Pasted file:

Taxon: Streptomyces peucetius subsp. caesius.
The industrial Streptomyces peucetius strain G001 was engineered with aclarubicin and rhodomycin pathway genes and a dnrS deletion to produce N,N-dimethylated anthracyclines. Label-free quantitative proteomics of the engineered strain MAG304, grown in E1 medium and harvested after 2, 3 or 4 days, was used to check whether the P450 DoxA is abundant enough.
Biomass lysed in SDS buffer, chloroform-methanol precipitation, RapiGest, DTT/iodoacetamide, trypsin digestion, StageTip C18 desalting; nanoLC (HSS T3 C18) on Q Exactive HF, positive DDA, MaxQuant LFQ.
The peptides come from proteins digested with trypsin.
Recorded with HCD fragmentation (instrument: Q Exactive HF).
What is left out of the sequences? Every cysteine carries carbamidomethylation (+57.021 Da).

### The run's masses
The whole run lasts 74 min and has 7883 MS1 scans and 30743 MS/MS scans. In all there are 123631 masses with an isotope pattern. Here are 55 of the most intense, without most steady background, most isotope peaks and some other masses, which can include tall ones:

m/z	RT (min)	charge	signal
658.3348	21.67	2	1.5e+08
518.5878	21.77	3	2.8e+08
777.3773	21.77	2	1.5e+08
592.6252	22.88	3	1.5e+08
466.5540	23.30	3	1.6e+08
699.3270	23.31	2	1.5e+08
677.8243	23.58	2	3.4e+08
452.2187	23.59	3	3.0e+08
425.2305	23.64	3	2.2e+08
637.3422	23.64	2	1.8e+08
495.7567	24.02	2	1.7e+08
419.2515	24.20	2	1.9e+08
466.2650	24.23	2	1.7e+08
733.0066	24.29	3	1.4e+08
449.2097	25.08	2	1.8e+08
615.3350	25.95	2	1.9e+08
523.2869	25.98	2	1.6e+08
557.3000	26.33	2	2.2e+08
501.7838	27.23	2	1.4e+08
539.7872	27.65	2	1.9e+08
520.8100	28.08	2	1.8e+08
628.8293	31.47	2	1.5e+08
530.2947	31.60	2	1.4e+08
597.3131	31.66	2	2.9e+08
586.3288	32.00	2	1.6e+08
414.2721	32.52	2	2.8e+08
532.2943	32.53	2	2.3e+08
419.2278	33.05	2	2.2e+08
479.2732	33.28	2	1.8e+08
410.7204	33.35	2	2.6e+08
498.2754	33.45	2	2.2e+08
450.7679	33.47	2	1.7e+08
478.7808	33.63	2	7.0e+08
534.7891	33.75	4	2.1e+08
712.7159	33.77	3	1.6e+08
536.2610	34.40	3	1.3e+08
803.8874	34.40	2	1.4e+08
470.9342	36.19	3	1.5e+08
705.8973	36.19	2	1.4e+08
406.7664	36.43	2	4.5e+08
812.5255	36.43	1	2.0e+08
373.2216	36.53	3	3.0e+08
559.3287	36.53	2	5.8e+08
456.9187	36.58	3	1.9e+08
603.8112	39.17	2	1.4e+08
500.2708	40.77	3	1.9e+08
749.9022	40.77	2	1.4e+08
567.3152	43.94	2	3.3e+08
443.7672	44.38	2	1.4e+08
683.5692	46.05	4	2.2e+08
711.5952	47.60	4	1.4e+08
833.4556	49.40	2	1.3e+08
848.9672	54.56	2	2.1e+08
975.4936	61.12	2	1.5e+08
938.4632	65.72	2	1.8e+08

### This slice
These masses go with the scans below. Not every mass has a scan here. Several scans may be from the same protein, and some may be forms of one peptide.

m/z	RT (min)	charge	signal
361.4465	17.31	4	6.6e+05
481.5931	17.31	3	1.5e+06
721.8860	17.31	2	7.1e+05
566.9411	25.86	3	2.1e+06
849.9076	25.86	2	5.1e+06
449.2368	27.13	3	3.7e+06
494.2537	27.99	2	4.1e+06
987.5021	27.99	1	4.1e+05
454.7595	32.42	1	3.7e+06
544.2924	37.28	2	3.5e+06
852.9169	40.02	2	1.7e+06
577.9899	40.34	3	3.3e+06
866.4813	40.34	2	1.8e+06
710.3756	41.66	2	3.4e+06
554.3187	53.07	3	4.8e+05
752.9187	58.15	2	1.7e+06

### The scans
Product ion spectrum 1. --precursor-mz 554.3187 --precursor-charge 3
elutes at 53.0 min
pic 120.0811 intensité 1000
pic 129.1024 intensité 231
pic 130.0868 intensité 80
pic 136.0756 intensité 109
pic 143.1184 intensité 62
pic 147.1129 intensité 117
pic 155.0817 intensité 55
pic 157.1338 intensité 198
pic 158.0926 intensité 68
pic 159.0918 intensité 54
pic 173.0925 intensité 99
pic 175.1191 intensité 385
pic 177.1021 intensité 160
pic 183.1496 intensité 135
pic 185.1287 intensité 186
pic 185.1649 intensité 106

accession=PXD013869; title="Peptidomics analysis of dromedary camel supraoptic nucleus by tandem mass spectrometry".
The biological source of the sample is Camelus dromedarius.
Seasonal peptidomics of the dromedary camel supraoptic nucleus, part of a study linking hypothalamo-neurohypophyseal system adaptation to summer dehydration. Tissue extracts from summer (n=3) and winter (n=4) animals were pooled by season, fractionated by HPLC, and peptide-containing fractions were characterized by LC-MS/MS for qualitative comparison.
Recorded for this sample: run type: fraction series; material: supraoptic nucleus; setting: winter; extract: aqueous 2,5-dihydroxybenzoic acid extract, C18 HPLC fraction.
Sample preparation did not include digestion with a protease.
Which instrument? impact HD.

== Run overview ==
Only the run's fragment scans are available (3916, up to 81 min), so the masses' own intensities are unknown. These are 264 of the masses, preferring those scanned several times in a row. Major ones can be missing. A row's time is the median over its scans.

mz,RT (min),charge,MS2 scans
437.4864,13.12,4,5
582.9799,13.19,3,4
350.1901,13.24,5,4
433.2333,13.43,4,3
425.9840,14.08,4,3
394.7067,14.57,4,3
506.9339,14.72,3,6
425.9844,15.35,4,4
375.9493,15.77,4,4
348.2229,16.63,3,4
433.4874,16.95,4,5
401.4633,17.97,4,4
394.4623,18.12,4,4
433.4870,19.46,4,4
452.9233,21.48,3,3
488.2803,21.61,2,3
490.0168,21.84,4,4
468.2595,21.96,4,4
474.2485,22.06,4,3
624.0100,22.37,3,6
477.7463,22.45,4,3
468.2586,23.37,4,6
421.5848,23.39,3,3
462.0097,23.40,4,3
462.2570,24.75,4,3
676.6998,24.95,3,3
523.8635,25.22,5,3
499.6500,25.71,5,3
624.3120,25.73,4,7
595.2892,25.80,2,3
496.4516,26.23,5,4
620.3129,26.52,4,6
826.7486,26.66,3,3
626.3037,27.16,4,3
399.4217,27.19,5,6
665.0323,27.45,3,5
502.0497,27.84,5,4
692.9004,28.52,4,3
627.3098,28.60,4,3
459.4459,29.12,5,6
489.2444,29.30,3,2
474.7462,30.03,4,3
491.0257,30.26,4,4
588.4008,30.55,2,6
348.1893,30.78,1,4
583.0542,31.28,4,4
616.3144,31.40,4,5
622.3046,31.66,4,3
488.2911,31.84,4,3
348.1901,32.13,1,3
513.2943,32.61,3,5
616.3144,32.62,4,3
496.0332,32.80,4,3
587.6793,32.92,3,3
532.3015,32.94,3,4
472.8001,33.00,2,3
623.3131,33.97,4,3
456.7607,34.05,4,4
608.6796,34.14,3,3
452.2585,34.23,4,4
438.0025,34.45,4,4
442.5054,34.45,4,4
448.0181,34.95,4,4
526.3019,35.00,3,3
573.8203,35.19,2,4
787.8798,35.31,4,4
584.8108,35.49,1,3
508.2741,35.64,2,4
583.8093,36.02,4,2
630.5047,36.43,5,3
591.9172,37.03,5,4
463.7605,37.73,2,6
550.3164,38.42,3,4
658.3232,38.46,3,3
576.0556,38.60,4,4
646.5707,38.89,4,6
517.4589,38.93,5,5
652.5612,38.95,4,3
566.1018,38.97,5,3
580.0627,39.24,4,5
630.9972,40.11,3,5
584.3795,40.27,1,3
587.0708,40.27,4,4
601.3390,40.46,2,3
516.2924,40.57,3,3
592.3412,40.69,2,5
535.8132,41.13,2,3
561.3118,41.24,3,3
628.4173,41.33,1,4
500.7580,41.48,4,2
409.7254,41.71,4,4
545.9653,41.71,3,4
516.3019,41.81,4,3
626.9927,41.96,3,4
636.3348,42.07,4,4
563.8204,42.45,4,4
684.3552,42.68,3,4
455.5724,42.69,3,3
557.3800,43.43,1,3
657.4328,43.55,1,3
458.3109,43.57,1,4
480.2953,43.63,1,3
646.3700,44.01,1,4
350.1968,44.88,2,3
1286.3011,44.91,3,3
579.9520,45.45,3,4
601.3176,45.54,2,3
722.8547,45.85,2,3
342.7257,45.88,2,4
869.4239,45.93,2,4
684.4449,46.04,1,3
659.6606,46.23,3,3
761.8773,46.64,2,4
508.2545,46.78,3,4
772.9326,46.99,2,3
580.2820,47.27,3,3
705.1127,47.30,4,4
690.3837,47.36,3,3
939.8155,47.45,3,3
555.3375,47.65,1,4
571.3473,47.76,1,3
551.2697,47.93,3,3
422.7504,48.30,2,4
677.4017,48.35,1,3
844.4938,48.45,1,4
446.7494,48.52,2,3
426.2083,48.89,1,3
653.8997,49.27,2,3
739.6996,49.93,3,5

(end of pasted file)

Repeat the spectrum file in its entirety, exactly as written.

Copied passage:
Taxon: Streptomyces peucetius subsp. caesius.
The industrial Streptomyces peucetius strain G001 was engineered with aclarubicin and rhodomycin pathway genes and a dnrS deletion to produce N,N-dimethylated anthracyclines. Label-free quantitative proteomics of the engineered strain MAG304, grown in E1 medium and harvested after 2, 3 or 4 days, was used to check whether the P450 DoxA is abundant enough.
Biomass lysed in SDS buffer, chloroform-methanol precipitation, RapiGest, DTT/iodoacetamide, trypsin digestion, StageTip C18 desalting; nanoLC (HSS T3 C18) on Q Exactive HF, positive DDA, MaxQuant LFQ.
The peptides come from proteins digested with trypsin.
Recorded with HCD fragmentation (instrument: Q Exactive HF).
What is left out of the sequences? Every cysteine carries carbamidomethylation (+57.021 Da).

### The run's masses
The whole run lasts 74 min and has 7883 MS1 scans and 30743 MS/MS scans. In all there are 123631 masses with an isotope pattern. Here are 55 of the most intense, without most steady background, most isotope peaks and some other masses, which can include tall ones:

m/z	RT (min)	charge	signal
658.3348	21.67	2	1.5e+08
518.5878	21.77	3	2.8e+08
777.3773	21.77	2	1.5e+08
592.6252	22.88	3	1.5e+08
466.5540	23.30	3	1.6e+08
699.3270	23.31	2	1.5e+08
677.8243	23.58	2	3.4e+08
452.2187	23.59	3	3.0e+08
425.2305	23.64	3	2.2e+08
637.3422	23.64	2	1.8e+08
495.7567	24.02	2	1.7e+08
419.2515	24.20	2	1.9e+08
466.2650	24.23	2	1.7e+08
733.0066	24.29	3	1.4e+08
449.2097	25.08	2	1.8e+08
615.3350	25.95	2	1.9e+08
523.2869	25.98	2	1.6e+08
557.3000	26.33	2	2.2e+08
501.7838	27.23	2	1.4e+08
539.7872	27.65	2	1.9e+08
520.8100	28.08	2	1.8e+08
628.8293	31.47	2	1.5e+08
530.2947	31.60	2	1.4e+08
597.3131	31.66	2	2.9e+08
586.3288	32.00	2	1.6e+08
414.2721	32.52	2	2.8e+08
532.2943	32.53	2	2.3e+08
419.2278	33.05	2	2.2e+08
479.2732	33.28	2	1.8e+08
410.7204	33.35	2	2.6e+08
498.2754	33.45	2	2.2e+08
450.7679	33.47	2	1.7e+08
478.7808	33.63	2	7.0e+08
534.7891	33.75	4	2.1e+08
712.7159	33.77	3	1.6e+08
536.2610	34.40	3	1.3e+08
803.8874	34.40	2	1.4e+08
470.9342	36.19	3	1.5e+08
705.8973	36.19	2	1.4e+08
406.7664	36.43	2	4.5e+08
812.5255	36.43	1	2.0e+08
373.2216	36.53	3	3.0e+08
559.3287	36.53	2	5.8e+08
456.9187	36.58	3	1.9e+08
603.8112	39.17	2	1.4e+08
500.2708	40.77	3	1.9e+08
749.9022	40.77	2	1.4e+08
567.3152	43.94	2	3.3e+08
443.7672	44.38	2	1.4e+08
683.5692	46.05	4	2.2e+08
711.5952	47.60	4	1.4e+08
833.4556	49.40	2	1.3e+08
848.9672	54.56	2	2.1e+08
975.4936	61.12	2	1.5e+08
938.4632	65.72	2	1.8e+08

### This slice
These masses go with the scans below. Not every mass has a scan here. Several scans may be from the same protein, and some may be forms of one peptide.

m/z	RT (min)	charge	signal
361.4465	17.31	4	6.6e+05
481.5931	17.31	3	1.5e+06
721.8860	17.31	2	7.1e+05
566.9411	25.86	3	2.1e+06
849.9076	25.86	2	5.1e+06
449.2368	27.13	3	3.7e+06
494.2537	27.99	2	4.1e+06
987.5021	27.99	1	4.1e+05
454.7595	32.42	1	3.7e+06
544.2924	37.28	2	3.5e+06
852.9169	40.02	2	1.7e+06
577.9899	40.34	3	3.3e+06
866.4813	40.34	2	1.8e+06
710.3756	41.66	2	3.4e+06
554.3187	53.07	3	4.8e+05
752.9187	58.15	2	1.7e+06

### The scans
Product ion spectrum 1. --precursor-mz 554.3187 --precursor-charge 3
elutes at 53.0 min
pic 120.0811 intensité 1000
pic 129.1024 intensité 231
pic 130.0868 intensité 80
pic 136.0756 intensité 109
pic 143.1184 intensité 62
pic 147.1129 intensité 117
pic 155.0817 intensité 55
pic 157.1338 intensité 198
pic 158.0926 intensité 68
pic 159.0918 intensité 54
pic 173.0925 intensité 99
pic 175.1191 intensité 385
pic 177.1021 intensité 160
pic 183.1496 intensité 135
pic 185.1287 intensité 186
pic 185.1649 intensité 106

accession=PXD013869; title="Peptidomics analysis of dromedary camel supraoptic nucleus by tandem mass spectrometry".
The biological source of the sample is Camelus dromedarius.
Seasonal peptidomics of the dromedary camel supraoptic nucleus, part of a study linking hypothalamo-neurohypophyseal system adaptation to summer dehydration. Tissue extracts from summer (n=3) and winter (n=4) animals were pooled by season, fractionated by HPLC, and peptide-containing fractions were characterized by LC-MS/MS for qualitative comparison.
Recorded for this sample: run type: fraction series; material: supraoptic nucleus; setting: winter; extract: aqueous 2,5-dihydroxybenzoic acid extract, C18 HPLC fraction.
Sample preparation did not include digestion with a protease.
Which instrument? impact HD.

== Run overview ==
Only the run's fragment scans are available (3916, up to 81 min), so the masses' own intensities are unknown. These are 264 of the masses, preferring those scanned several times in a row. Major ones can be missing. A row's time is the median over its scans.

mz,RT (min),charge,MS2 scans
437.4864,13.12,4,5
582.9799,13.19,3,4
350.1901,13.24,5,4
433.2333,13.43,4,3
425.9840,14.08,4,3
394.7067,14.57,4,3
506.9339,14.72,3,6
425.9844,15.35,4,4
375.9493,15.77,4,4
348.2229,16.63,3,4
433.4874,16.95,4,5
401.4633,17.97,4,4
394.4623,18.12,4,4
433.4870,19.46,4,4
452.9233,21.48,3,3
488.2803,21.61,2,3
490.0168,21.84,4,4
468.2595,21.96,4,4
474.2485,22.06,4,3
624.0100,22.37,3,6
477.7463,22.45,4,3
468.2586,23.37,4,6
421.5848,23.39,3,3
462.0097,23.40,4,3
462.2570,24.75,4,3
676.6998,24.95,3,3
523.8635,25.22,5,3
499.6500,25.71,5,3
624.3120,25.73,4,7
595.2892,25.80,2,3
496.4516,26.23,5,4
620.3129,26.52,4,6
826.7486,26.66,3,3
626.3037,27.16,4,3
399.4217,27.19,5,6
665.0323,27.45,3,5
502.0497,27.84,5,4
692.9004,28.52,4,3
627.3098,28.60,4,3
459.4459,29.12,5,6
489.2444,29.30,3,2
474.7462,30.03,4,3
491.0257,30.26,4,4
588.4008,30.55,2,6
348.1893,30.78,1,4
583.0542,31.28,4,4
616.3144,31.40,4,5
622.3046,31.66,4,3
488.2911,31.84,4,3
348.1901,32.13,1,3
513.2943,32.61,3,5
616.3144,32.62,4,3
496.0332,32.80,4,3
587.6793,32.92,3,3
532.3015,32.94,3,4
472.8001,33.00,2,3
623.3131,33.97,4,3
456.7607,34.05,4,4
608.6796,34.14,3,3
452.2585,34.23,4,4
438.0025,34.45,4,4
442.5054,34.45,4,4
448.0181,34.95,4,4
526.3019,35.00,3,3
573.8203,35.19,2,4
787.8798,35.31,4,4
584.8108,35.49,1,3
508.2741,35.64,2,4
583.8093,36.02,4,2
630.5047,36.43,5,3
591.9172,37.03,5,4
463.7605,37.73,2,6
550.3164,38.42,3,4
658.3232,38.46,3,3
576.0556,38.60,4,4
646.5707,38.89,4,6
517.4589,38.93,5,5
652.5612,38.95,4,3
566.1018,38.97,5,3
580.0627,39.24,4,5
630.9972,40.11,3,5
584.3795,40.27,1,3
587.0708,40.27,4,4
601.3390,40.46,2,3
516.2924,40.57,3,3
592.3412,40.69,2,5
535.8132,41.13,2,3
561.3118,41.24,3,3
628.4173,41.33,1,4
500.7580,41.48,4,2
409.7254,41.71,4,4
545.9653,41.71,3,4
516.3019,41.81,4,3
626.9927,41.96,3,4
636.3348,42.07,4,4
563.8204,42.45,4,4
684.3552,42.68,3,4
455.5724,42.69,3,3
557.3800,43.43,1,3
657.4328,43.55,1,3
458.3109,43.57,1,4
480.2953,43.63,1,3
646.3700,44.01,1,4
350.1968,44.88,2,3
1286.3011,44.91,3,3
579.9520,45.45,3,4
601.3176,45.54,2,3
722.8547,45.85,2,3
342.7257,45.88,2,4
869.4239,45.93,2,4
684.4449,46.04,1,3
659.6606,46.23,3,3
761.8773,46.64,2,4
508.2545,46.78,3,4
772.9326,46.99,2,3
580.2820,47.27,3,3
705.1127,47.30,4,4
690.3837,47.36,3,3
939.8155,47.45,3,3
555.3375,47.65,1,4
571.3473,47.76,1,3
551.2697,47.93,3,3
422.7504,48.30,2,4
677.4017,48.35,1,3
844.4938,48.45,1,4
446.7494,48.52,2,3
426.2083,48.89,1,3
653.8997,49.27,2,3
739.6996,49.93,3,5